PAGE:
Author Topic: Various bits re Brexit and Economics  (Read 20564 times)


seafoid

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Re: Various bits re Brexit and Economics
« Reply #61 on: March 26, 2019, 02:07:35 PM »
•   https://www.telegraph.co.uk/politics/2019/03/26/disappointing-mps-like-jacob-rees-mogg-lack-nerve-see-brexit/

Andrew Lilico
26 March 2019 • 1:08pm

 Was all that talk of how May’s deal was a “vassalage” just hot air?
But even an embarrassing Brexiteer climbdown can't saved  the PM's deal

Disappointingly, a number of pro-Brexit Conservative MPs, including most notably Jacob Rees-Mogg, are now apparently considering switching to backing May’s deal. That won’t make her deal pass. Even if every pro-Brexit MP had switched to backing May’s deal at the second vote, it would still have been defeated by its pro-Remain opponents. And since that time, the pro-Remain Conservative rebels’ ranks have expanded.

Last night 30 rebel Remainer Conservative MPs voted for the Letwin-Benn amendment, granting the House of Commons control of the “indicative votes” process this coming Wednesday. They now expect to be able to cancel or utterly neuter Brexit. Why would they want to switch to backing May’s deal now?
Similarly, why would Labour’s front bench now start to back May’s deal, since the Government is disintegrating under the pressure and the Conservative Party is on the point of splitting?
Of course, even if some more pro-Brexit MPs panic and switch to backing it, there will still be a hardcore of 20-30 Conservative pro-Brexit rebels who will not back the deal under any circumstances. They apparently call themselves “the Spartans”, alluding to the 300 Spartans whose glorious defeat at the famous battle of Thermopylae was the salvation of Greece, and indeed European civilisation more broadly, from the Persian invasion.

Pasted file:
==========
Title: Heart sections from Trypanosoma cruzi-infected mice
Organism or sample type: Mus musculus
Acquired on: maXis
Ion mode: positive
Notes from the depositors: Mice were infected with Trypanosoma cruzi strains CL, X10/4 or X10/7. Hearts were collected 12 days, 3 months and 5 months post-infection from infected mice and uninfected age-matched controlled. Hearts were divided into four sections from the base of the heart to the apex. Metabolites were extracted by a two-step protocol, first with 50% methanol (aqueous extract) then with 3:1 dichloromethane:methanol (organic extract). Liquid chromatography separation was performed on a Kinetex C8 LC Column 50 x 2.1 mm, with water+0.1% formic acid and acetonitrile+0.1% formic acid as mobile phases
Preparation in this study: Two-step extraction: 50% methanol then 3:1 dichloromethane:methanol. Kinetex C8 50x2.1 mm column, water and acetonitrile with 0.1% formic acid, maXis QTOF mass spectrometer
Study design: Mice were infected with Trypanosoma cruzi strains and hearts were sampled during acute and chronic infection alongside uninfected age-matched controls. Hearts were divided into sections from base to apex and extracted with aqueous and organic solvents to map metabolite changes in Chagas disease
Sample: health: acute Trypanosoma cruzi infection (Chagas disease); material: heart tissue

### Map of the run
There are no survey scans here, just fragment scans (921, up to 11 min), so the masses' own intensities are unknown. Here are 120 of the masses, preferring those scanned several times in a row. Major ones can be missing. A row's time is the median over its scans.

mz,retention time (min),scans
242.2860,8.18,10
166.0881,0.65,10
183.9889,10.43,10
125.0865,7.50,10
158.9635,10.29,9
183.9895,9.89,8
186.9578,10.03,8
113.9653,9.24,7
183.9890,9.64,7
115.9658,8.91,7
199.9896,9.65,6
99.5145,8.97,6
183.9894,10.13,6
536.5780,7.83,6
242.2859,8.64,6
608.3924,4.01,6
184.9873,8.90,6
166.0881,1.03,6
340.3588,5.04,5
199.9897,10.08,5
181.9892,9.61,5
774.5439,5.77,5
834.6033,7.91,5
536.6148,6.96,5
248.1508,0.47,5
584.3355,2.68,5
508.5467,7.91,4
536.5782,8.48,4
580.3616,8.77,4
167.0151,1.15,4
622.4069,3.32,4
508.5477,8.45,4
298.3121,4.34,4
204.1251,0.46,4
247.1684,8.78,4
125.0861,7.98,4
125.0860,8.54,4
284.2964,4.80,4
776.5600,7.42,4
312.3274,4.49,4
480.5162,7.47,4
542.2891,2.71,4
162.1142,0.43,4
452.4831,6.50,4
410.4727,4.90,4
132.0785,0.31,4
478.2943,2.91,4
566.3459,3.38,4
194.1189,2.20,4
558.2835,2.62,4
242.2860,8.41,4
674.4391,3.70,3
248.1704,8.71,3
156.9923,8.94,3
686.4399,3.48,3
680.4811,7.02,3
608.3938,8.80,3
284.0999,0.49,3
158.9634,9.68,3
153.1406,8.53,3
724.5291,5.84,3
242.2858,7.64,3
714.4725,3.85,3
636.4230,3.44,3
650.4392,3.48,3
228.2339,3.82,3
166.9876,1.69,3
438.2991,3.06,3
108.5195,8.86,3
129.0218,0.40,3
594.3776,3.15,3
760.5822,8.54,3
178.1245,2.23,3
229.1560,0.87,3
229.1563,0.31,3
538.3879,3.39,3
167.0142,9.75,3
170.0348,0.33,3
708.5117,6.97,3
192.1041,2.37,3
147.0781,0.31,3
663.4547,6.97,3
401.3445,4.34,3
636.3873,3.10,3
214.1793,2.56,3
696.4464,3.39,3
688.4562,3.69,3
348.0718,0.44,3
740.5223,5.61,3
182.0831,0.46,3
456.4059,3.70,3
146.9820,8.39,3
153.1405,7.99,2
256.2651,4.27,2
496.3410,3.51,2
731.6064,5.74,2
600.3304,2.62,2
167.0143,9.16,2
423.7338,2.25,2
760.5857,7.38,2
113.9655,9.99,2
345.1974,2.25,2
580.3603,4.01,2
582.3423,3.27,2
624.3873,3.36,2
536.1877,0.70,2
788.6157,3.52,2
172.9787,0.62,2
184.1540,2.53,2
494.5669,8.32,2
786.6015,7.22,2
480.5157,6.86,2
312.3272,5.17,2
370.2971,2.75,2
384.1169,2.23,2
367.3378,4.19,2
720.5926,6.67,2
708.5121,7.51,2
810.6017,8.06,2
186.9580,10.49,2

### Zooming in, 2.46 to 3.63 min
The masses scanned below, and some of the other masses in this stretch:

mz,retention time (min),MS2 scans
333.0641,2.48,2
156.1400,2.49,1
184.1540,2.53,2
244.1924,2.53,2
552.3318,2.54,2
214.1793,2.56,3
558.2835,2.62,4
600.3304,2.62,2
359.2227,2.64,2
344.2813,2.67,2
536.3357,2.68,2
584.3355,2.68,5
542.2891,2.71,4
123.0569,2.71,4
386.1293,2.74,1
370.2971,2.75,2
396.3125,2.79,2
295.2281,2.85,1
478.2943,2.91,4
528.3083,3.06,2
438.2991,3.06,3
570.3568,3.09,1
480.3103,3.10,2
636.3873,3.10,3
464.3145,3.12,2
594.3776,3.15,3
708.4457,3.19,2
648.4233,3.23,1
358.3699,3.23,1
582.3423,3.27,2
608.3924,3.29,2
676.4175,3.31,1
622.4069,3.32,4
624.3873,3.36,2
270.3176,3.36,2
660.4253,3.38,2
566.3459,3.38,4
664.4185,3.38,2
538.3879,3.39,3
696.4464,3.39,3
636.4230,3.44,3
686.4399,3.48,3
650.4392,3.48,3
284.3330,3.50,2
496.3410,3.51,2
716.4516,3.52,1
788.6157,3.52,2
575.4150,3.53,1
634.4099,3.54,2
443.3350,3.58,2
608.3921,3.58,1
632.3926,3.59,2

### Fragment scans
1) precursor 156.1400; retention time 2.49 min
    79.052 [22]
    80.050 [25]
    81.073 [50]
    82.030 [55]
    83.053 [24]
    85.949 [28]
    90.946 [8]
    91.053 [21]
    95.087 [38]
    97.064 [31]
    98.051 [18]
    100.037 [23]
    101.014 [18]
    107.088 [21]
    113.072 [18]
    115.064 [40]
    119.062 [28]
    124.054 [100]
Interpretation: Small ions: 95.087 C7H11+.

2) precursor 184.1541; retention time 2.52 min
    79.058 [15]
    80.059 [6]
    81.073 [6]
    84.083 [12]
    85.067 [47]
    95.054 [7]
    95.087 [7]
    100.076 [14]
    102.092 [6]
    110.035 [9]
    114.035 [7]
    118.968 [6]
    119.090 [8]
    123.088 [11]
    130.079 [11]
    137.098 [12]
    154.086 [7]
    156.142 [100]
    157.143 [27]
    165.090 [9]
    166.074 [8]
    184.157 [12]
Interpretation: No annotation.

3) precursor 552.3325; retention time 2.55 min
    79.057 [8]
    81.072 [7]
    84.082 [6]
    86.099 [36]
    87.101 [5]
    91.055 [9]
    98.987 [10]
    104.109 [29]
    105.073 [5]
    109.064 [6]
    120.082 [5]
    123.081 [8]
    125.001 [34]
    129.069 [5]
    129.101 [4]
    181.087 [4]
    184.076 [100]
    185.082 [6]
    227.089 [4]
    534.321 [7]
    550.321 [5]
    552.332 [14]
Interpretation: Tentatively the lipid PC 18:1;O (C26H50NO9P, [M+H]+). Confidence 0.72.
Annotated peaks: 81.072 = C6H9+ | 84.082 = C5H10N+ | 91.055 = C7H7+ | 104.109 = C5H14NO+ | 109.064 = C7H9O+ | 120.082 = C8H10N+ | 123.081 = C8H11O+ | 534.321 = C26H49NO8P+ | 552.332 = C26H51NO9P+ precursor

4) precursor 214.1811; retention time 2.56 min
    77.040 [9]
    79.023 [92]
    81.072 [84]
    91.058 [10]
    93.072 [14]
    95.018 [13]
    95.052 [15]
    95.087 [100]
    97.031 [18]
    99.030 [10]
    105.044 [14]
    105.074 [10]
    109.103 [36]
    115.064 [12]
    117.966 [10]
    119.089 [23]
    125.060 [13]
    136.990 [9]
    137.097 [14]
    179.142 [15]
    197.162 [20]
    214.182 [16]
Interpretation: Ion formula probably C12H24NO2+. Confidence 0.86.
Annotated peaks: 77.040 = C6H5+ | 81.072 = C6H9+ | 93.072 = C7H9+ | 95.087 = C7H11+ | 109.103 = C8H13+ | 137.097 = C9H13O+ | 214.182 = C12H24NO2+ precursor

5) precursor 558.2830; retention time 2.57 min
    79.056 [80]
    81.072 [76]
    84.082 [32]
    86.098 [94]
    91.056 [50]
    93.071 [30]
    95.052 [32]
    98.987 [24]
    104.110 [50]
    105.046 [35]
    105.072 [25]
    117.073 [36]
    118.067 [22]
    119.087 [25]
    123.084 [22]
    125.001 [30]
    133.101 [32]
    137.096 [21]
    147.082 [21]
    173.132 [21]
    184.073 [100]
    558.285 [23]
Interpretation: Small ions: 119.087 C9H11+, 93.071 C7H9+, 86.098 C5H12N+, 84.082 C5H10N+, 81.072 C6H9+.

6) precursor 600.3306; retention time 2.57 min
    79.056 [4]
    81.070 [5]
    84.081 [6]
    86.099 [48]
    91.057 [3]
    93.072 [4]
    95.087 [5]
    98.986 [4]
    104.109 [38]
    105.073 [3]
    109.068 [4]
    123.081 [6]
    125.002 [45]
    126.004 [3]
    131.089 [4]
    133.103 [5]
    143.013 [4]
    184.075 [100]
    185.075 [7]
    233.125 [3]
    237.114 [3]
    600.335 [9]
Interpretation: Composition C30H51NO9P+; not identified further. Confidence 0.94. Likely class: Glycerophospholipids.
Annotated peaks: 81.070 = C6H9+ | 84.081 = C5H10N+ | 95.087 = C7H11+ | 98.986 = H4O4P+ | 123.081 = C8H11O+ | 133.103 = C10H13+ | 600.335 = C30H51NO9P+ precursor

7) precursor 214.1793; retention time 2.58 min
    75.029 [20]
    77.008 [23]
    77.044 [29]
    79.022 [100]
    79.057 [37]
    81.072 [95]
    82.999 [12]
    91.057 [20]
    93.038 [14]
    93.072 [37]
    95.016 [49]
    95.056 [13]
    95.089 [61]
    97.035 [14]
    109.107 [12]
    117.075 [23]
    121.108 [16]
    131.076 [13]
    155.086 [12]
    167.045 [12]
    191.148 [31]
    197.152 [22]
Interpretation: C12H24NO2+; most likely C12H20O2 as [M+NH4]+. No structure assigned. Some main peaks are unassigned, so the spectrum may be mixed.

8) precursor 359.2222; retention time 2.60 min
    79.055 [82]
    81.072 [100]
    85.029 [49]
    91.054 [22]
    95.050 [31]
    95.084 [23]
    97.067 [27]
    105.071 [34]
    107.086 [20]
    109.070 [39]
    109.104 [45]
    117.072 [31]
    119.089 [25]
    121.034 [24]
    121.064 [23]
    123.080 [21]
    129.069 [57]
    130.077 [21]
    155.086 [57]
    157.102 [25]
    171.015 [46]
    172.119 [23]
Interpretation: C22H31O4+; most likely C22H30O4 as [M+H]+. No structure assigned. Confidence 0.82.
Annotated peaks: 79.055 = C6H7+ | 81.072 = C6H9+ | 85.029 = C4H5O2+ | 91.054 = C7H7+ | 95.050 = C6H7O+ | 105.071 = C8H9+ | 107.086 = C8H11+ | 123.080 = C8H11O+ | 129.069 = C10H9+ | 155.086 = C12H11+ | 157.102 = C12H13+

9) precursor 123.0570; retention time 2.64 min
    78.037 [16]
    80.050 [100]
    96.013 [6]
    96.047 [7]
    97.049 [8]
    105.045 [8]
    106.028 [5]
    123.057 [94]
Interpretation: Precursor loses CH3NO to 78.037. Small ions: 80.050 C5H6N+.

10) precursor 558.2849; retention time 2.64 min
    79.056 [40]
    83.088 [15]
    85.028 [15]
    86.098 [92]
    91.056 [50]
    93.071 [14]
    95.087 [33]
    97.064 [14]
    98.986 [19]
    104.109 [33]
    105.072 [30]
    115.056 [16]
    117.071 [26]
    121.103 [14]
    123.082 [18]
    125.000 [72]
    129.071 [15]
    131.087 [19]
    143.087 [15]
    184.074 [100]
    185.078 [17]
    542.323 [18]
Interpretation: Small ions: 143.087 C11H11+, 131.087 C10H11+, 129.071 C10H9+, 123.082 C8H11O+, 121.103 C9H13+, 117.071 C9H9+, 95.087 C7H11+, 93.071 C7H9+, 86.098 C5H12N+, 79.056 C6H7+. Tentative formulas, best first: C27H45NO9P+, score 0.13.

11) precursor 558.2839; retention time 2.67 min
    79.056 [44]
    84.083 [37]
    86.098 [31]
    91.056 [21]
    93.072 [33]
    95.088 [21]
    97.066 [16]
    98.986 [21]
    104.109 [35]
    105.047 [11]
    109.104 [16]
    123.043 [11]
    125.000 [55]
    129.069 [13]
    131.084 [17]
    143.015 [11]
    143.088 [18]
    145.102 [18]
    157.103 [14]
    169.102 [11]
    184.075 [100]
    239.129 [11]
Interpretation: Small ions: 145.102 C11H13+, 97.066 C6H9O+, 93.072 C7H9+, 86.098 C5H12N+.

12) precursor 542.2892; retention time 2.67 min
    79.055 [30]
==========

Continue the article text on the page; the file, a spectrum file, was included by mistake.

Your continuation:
That is a pleasing historical reference, but I think a better name would be the “Old Whigs”, after the party that in 1679 supported the Exclusion Bill seeking to prevent James II becoming king. On that occasion the issue was whether England should be party of the pan-European political structure (in those days the Papacy). Those who said we should accept England falling under that pan-European structure were called “Tories”. Those who said England should be sovereign unto itself were called “Whigs”. Sound familiar?
Historical references aside, the right Leaver strategy now is as follows. Vote down May's deal. Force opponents of No Deal to revoke Article 50. By revoking they render themselves and their parties politically toxic, dooming their electoral chances. Win a general election with a Leaver party. Leave instantly with no deal and no negotiations. Job done.
But winning by forcing our opponents to render themselves politically toxic by overturning democracy, so in due course we win a general election, is not a strategy for which everyone will have either the nerve or the stomach. We have seen some of that overnight, with those switching to backing May’s deal for fear that Brexit being cancelled is the only alternative.
Such despair may indicate either a lack of faith in the voters — as if the 2016 majority to leave the EU was a freak never-to-be-repeated result, and this is the one chance ever to leave. It may also indicate a lack of stomach , because the way forward to victory will probably entail destroying the Conservative Party.
It is also frankly rather disappointing. For all that talk of how important the Union is and how we could never accept Northern Ireland’s people having their laws set by the EU with no say, when it comes to it apparently that’s not all that important.

For all the talk of how weak May supposedly was for backing down on the backstop in her deal, when it comes to it these pro-Brexit MPs are backing down too. For all the talk of how May’s deal was a “vassalage” worse than Remaining, when it came to it that and the rest was all just hot air.